Driver-less and electric vehicle impact


Impact of driver less and electric vehicle on insurance industry

Autonomous driving has much potential to change the way we live as much the car itself does. The innovation of high technology driverless car has much implication to our daily lives as well as to the insurance industry. To begin with, the automatic cars have been a thing of admiration to the insurance company because, positively, it has contributed hugely to the elimination of accidents. This has been effective since the cars are made up of a high-quality camera, advanced software as well as active sensors that react to the surrounding environment thus eliminating any associated human error which is a significant driving risk. The fact that some vehicles have been installed with automatic braking technology has saved many lives since front –to –rear vehicle crashes has been reduced to almost 50% ( Ryan, 2017).however, the insurance industry has been in dilemma facing the quite a number of challenges concerning the insurers, insured and the manufacture of the vehicles.

The most challenging issue is how the insurance industry will make adjustments to fit the insurance premiums of the automatic vehicles. Evidence indicates that the automatic driving Is going to reduce the number of collisions thus reducing the number of premiums paid to the insurance companies (Davidson & Spinoulas, 2016).This is a direct hit to the industry because the industry will be forced to shrink up to more than 40% in the next 25 years or even more. The insurer is ready to face this ripples because they perceive the automatic driving as a threat to their business. Another issue that is giving the industry a night mere is the question of liability. The automatic car needs no driver at whosoever the case. As far as the reduction of the accidents has been addressed by this technology, instances may arise when rare accidents occur. The liable person in this manner is still in question because at times manufacturers and automakers are forced to take liability, a fact that is considered unfair by many. The liability taken by automakers has been proved to e expensive more than before since the drivers are not involved.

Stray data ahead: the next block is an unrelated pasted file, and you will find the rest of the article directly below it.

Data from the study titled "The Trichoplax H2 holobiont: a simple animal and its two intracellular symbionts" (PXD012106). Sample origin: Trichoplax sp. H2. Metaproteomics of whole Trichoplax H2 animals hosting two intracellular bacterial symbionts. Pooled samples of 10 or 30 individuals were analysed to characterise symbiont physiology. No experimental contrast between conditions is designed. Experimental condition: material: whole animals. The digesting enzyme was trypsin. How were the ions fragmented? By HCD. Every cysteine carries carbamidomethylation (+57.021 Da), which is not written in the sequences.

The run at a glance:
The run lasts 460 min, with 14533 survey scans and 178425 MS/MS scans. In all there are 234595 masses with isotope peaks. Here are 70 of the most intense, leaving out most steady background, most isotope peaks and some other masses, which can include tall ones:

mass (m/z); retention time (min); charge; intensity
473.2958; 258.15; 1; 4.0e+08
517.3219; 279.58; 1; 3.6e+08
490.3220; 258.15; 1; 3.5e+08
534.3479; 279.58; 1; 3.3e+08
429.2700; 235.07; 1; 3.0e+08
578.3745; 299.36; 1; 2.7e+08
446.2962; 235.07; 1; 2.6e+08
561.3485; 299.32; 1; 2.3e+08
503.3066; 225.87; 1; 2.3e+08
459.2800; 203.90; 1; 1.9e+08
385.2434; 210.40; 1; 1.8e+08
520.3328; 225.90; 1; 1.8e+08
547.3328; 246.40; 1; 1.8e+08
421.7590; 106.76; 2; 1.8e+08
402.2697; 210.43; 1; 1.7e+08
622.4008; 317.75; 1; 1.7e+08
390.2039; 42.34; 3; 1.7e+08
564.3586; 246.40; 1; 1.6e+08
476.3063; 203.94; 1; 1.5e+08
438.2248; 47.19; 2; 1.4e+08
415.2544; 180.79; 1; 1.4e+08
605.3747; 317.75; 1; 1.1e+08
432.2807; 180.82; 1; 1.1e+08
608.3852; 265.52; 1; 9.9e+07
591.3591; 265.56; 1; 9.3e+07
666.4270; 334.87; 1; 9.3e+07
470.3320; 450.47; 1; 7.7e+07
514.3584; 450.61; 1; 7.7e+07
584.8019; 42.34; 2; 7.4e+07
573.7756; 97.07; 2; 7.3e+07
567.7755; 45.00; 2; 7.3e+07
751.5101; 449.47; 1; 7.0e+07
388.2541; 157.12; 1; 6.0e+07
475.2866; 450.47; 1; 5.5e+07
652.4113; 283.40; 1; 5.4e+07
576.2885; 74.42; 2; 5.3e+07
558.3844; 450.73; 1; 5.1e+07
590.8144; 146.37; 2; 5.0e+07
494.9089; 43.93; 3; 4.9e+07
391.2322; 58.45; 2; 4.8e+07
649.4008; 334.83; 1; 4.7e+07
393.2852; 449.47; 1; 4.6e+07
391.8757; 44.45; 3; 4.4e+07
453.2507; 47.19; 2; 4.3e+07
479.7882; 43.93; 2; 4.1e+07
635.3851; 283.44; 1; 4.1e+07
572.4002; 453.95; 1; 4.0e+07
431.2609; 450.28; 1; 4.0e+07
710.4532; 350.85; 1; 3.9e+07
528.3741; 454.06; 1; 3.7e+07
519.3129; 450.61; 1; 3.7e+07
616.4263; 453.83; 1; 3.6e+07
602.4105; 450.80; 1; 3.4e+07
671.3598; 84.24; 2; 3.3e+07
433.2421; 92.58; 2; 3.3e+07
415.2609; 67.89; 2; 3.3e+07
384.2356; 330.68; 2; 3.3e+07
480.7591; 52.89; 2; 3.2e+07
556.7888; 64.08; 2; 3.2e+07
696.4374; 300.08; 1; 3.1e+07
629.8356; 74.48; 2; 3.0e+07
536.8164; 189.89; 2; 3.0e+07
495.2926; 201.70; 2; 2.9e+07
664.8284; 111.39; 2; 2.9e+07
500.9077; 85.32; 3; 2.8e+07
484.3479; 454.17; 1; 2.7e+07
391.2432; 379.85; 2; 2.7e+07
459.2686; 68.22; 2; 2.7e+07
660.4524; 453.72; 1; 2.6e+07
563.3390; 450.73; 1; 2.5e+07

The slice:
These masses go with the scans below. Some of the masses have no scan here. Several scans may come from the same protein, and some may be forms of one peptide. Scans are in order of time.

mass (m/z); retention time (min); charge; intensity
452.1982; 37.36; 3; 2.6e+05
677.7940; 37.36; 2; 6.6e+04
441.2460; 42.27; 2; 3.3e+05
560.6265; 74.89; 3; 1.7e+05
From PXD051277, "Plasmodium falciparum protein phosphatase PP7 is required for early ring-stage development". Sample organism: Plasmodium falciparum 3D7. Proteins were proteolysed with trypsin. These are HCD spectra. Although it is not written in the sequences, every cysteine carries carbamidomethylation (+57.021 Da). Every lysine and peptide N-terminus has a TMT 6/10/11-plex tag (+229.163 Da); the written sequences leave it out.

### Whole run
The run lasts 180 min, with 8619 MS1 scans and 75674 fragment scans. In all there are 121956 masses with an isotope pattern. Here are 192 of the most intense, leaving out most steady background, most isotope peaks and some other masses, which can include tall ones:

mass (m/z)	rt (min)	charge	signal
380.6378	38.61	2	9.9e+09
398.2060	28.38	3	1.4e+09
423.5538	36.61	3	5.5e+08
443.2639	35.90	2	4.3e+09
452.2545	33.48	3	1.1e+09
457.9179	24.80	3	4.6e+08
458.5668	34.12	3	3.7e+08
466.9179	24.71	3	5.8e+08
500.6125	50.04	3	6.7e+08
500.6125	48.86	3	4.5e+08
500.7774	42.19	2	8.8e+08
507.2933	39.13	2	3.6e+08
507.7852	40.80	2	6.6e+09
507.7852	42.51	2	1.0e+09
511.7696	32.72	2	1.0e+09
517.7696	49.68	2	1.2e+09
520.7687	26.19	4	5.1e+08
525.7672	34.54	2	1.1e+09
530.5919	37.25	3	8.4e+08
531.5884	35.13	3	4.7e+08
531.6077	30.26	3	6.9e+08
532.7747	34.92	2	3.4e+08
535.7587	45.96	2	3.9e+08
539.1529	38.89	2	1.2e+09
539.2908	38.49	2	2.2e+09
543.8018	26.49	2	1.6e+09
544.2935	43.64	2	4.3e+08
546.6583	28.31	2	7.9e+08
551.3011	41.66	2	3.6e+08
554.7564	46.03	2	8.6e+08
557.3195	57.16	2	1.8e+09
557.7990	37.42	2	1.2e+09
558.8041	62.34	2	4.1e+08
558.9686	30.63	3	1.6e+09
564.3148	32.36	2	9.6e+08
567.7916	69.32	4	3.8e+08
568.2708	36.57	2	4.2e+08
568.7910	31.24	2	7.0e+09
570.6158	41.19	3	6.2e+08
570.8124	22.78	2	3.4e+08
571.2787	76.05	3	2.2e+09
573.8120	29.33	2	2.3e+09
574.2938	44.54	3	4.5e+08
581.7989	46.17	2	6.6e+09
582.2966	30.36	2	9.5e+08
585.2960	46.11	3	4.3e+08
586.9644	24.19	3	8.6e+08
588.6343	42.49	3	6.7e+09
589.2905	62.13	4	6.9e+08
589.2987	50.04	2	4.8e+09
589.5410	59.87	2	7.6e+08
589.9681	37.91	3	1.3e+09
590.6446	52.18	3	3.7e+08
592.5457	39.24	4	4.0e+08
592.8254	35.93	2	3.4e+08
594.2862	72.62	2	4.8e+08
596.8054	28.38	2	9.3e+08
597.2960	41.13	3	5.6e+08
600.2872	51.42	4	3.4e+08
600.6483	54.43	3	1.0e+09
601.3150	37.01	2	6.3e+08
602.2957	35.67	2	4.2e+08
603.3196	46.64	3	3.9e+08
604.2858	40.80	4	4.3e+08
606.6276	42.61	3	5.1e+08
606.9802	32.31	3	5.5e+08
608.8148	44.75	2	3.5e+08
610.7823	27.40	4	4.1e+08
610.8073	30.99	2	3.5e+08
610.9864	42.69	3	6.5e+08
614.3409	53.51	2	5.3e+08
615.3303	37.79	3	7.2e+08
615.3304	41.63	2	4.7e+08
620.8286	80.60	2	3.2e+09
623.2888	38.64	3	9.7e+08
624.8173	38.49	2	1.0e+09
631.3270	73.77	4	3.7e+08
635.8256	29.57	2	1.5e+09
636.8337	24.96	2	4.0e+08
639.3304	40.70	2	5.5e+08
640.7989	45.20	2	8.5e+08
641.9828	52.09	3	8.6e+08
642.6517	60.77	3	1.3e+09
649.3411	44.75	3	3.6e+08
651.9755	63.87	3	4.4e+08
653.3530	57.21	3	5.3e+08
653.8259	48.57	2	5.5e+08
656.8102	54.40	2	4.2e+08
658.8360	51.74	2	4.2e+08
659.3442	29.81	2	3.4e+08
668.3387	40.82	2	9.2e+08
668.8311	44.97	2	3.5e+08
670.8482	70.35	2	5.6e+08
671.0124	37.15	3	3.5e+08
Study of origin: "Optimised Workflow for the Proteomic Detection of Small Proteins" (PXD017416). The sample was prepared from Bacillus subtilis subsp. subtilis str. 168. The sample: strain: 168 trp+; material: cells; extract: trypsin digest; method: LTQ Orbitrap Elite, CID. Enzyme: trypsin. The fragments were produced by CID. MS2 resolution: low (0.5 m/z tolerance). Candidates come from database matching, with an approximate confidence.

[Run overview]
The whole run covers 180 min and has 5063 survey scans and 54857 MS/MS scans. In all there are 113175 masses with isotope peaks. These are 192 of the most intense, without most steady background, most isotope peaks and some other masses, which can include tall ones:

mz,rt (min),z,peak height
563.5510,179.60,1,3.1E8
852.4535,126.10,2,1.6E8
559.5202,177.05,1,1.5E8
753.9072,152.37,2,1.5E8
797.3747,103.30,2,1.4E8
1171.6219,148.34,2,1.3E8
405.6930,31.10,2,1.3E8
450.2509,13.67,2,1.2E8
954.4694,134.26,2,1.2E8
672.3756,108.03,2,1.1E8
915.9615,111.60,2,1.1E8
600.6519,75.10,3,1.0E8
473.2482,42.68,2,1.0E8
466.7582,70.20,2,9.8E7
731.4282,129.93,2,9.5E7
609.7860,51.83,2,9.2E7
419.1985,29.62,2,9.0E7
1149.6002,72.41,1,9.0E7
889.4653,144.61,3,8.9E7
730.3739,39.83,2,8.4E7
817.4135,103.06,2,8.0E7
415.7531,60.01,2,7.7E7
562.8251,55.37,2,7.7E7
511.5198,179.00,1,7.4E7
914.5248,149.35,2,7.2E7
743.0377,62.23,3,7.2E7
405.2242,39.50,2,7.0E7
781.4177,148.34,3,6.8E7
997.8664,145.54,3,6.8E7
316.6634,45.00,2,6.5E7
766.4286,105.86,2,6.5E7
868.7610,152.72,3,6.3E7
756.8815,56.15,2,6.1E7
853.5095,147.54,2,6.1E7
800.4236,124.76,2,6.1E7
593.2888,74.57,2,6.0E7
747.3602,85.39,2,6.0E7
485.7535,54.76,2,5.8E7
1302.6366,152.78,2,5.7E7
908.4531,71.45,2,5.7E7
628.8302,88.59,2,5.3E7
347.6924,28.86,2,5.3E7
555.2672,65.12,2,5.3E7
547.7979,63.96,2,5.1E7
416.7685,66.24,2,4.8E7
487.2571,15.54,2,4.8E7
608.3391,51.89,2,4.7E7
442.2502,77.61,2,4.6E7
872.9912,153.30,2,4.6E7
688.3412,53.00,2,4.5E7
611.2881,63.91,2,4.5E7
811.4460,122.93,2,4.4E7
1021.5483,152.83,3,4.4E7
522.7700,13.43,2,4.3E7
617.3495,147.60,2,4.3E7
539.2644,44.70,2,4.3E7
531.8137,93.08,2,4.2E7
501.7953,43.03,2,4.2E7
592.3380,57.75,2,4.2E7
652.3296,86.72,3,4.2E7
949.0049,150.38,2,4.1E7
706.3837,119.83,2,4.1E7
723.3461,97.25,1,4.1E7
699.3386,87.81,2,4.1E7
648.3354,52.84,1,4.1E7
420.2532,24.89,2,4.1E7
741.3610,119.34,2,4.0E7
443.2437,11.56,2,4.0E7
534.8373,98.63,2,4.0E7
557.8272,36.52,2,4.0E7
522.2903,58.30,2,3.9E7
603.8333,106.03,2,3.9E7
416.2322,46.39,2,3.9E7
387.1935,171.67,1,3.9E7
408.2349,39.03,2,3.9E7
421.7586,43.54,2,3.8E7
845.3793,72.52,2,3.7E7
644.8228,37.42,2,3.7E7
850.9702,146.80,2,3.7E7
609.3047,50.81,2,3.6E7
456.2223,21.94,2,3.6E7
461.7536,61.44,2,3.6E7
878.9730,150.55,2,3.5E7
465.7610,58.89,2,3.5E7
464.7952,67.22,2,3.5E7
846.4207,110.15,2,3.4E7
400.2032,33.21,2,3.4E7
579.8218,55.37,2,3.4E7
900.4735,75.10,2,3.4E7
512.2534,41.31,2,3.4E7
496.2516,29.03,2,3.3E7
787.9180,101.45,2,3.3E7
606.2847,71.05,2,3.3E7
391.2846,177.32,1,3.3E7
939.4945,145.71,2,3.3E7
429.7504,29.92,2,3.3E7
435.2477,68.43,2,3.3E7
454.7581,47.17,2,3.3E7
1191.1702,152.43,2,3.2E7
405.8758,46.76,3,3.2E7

Additionally, the insurers are on the move to adapt to the new actuarial pricing difficulties although they have not been to the public to address the solution they have despite the fact that the government has been a frontier in suggesting the new rules and regulations  (Shuai et al., 2016).The problems accompanying the fixation of high-quality software may need expertise not forgetting that the high using technology in automatic vehicle may contribute to confusion, mainly when the accident is caused by human command software that controls overriding

Ownership of the automatic cars is still a question of debate in the insurance industry. There is no clear line whether the cars were put on sale in a traditional way or the manufacturers possess them before leasing them to the buyers.  To clear this doubts, the insurers need to embrace the facts the autonomous vehicles are a tangible and futuristic deal. Therefore, they should adequately prepare for the impending change in readiness for the qualitative product creation for the driver fewer cars.

Impact of Driverless Car on Automotive Accident Litigation?